Authors : Jaime A. Teixeira da Silva, Yuki Yamada
Some journals and publishers offer a free or paid rapid peer review service. In the latter case, such a service is offered at a premium, i.e., for an additional fee, and authors receive, in return, a privileged service, namely faster peer review.
In the cut-throat world of survival in academia, the difference of a few weeks or months in terms of speed of peer review and publication may bring untold benefits to authors that manage to benefit from accelerated peer review.
We examine the deontological aspects behind this two-tier peer review system, including some positive, but mainly negative, aspects. Some paid accelerated peer review services thrive.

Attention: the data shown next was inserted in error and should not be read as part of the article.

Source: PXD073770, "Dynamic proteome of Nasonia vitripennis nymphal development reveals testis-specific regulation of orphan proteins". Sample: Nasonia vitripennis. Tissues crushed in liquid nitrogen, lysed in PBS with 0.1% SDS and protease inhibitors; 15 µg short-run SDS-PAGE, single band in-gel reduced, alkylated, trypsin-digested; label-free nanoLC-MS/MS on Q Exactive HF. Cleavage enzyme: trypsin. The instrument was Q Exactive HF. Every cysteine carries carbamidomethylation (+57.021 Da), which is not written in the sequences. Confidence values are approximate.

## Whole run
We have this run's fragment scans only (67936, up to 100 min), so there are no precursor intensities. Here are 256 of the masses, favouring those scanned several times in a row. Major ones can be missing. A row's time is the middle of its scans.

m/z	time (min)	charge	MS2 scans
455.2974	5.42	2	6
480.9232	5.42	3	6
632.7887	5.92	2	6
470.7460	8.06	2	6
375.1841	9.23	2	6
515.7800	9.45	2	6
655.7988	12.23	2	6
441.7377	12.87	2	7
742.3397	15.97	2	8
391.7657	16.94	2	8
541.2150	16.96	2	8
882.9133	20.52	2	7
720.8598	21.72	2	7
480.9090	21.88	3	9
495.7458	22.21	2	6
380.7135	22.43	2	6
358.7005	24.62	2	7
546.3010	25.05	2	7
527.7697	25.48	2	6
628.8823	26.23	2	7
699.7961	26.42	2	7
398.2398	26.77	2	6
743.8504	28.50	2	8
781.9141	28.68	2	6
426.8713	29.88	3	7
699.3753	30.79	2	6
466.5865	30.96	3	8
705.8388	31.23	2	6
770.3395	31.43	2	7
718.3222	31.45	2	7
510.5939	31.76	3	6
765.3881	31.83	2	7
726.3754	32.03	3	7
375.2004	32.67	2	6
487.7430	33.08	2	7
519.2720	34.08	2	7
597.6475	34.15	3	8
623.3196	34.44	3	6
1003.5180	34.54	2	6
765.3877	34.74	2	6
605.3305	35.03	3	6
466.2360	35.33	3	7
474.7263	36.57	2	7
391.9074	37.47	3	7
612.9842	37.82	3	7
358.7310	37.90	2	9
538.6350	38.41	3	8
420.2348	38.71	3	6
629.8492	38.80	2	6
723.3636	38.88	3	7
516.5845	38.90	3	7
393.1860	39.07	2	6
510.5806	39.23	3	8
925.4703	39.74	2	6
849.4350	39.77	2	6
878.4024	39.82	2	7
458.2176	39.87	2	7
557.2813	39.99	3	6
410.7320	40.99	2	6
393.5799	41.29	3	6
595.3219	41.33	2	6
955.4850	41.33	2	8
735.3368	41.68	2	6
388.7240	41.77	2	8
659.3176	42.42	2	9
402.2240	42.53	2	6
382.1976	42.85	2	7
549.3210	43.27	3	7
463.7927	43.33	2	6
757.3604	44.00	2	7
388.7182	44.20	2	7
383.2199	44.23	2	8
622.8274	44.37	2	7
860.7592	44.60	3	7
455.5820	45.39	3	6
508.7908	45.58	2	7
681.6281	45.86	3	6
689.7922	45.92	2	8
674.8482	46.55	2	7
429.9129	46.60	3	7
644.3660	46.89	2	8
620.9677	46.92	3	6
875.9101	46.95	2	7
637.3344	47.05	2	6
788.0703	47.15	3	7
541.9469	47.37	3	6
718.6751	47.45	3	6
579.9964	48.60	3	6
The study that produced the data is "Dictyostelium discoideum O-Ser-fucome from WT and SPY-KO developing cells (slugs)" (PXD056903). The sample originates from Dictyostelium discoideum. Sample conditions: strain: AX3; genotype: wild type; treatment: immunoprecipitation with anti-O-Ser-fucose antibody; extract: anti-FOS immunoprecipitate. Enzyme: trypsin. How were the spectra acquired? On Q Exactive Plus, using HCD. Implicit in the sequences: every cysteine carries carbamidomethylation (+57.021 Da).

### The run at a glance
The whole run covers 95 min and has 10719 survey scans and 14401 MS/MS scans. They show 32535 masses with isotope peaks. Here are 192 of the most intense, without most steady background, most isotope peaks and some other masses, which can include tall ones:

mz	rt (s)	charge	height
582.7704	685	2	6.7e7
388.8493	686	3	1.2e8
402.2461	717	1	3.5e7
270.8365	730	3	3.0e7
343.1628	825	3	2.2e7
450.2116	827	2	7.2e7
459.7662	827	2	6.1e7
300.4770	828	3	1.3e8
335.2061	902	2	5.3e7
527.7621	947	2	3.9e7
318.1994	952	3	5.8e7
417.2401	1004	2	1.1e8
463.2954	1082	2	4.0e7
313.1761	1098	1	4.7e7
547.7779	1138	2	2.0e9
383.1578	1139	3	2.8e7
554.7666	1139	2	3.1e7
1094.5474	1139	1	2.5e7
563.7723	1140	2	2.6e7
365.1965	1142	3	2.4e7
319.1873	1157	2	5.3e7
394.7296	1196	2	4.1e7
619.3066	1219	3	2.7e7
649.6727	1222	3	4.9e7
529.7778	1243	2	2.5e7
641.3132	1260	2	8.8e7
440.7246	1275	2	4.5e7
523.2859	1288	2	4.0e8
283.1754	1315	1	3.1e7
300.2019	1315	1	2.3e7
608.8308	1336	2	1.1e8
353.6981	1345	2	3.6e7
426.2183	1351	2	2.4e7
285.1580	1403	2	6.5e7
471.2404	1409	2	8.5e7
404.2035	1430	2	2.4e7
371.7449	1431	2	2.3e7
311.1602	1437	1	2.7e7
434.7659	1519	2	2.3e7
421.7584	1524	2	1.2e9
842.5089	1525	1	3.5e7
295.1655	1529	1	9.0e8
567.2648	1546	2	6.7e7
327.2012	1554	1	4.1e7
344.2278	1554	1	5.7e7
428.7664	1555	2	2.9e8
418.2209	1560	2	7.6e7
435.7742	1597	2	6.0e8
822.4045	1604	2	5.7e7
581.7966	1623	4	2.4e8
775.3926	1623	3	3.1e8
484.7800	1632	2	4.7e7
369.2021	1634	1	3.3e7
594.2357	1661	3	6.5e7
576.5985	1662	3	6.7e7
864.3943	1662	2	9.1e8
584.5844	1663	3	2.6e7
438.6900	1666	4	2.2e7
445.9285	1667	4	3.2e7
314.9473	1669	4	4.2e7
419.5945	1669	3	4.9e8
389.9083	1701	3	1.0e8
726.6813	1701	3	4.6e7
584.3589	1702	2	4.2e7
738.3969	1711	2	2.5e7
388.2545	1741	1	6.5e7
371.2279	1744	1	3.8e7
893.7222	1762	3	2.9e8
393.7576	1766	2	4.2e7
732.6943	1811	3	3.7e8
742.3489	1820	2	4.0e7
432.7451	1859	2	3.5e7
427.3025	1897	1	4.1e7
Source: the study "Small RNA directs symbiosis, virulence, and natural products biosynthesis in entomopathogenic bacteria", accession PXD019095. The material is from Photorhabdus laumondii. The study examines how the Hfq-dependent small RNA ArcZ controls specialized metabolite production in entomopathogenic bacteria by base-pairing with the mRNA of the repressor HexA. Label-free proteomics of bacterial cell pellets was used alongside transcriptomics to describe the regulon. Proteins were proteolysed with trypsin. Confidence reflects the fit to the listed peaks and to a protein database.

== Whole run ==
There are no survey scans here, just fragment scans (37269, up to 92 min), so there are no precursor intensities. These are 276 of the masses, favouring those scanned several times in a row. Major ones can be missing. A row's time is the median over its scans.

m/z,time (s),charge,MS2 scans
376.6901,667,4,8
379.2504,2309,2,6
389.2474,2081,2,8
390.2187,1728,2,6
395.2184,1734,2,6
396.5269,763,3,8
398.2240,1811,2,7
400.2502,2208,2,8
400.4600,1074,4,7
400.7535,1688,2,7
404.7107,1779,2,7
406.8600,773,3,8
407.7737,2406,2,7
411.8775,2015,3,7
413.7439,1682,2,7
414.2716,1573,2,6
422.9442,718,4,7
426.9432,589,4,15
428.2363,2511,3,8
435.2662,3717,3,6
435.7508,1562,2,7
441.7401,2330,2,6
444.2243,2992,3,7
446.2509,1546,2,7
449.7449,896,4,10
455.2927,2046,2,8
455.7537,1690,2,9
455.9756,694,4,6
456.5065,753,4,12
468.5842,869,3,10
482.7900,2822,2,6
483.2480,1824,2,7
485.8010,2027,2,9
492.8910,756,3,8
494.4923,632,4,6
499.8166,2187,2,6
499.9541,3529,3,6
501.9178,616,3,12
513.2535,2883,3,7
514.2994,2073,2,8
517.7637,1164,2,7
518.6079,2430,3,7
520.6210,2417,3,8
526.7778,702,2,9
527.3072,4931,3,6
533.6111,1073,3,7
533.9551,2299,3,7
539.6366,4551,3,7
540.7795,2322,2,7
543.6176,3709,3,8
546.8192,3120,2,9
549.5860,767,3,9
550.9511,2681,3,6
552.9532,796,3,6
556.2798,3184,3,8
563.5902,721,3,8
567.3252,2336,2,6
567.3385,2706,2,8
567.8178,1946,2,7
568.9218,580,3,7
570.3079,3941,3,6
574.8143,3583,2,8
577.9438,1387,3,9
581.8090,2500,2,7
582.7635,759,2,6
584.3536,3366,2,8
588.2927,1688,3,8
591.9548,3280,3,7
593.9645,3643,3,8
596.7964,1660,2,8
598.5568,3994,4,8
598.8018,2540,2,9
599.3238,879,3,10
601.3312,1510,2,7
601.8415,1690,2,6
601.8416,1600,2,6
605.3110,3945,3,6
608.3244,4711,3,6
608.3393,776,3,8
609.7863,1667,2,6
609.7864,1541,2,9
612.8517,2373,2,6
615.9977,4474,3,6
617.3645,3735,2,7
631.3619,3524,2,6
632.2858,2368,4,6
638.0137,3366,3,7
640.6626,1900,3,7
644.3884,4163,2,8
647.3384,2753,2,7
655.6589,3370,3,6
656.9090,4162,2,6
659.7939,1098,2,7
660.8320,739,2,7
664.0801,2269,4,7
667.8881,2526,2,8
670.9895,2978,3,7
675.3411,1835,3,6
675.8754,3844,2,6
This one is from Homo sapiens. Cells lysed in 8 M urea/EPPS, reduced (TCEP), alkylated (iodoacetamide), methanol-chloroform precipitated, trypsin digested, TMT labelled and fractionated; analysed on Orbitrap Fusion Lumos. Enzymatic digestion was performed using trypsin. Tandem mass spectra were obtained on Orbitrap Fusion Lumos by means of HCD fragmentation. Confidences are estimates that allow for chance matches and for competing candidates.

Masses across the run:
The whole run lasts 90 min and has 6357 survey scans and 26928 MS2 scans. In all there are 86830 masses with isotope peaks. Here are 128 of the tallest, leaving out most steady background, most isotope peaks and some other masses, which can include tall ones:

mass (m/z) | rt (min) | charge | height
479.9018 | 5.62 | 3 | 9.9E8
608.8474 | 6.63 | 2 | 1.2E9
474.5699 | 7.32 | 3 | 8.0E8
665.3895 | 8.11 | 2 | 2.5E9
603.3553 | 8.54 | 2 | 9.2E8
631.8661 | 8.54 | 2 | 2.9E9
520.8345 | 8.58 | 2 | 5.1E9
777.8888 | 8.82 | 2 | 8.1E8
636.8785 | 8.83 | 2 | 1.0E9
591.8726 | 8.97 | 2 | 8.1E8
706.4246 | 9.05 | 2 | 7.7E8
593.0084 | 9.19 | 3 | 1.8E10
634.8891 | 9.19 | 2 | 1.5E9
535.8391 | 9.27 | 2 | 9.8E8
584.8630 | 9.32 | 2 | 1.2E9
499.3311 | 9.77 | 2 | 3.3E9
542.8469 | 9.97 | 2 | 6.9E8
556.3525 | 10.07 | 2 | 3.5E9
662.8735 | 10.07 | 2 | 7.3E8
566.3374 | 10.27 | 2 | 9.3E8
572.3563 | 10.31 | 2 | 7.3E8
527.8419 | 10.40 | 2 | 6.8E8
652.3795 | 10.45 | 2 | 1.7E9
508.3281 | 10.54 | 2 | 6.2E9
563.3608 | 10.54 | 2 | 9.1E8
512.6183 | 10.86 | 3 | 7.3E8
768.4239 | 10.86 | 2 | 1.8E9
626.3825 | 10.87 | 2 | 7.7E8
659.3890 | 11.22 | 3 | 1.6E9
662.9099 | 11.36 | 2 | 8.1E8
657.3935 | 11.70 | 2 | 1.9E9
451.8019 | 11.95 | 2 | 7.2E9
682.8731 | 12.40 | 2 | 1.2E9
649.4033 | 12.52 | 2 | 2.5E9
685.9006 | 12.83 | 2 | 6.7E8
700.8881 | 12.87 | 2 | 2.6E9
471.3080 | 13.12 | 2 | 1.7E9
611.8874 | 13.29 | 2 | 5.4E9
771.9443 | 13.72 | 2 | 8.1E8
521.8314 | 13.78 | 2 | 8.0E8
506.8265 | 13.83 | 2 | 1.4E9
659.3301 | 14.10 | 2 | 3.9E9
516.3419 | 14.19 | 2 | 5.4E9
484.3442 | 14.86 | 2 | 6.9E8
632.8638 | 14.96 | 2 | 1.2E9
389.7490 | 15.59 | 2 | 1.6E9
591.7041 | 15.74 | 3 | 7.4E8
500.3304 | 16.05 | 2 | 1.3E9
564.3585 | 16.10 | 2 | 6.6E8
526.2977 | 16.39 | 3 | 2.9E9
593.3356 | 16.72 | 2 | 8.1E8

We examine the paid accelerated peer review services by Taylor & Francis, Future Medicine Ltd., Elsevier, and two stand-alone journals that are OASPA members. This suggests that there is a demand, and thus market, for faster peer review.
However, this privilege risks creating a two-tiered system that may divide academics between those who can pay versus those who cannot.
We recommend that those papers that have benefited from accelerated peer review clearly indicate this in the published papers, as either a disclaimer or within the acknowledgements, for maximum transparency of the peer review and publication process.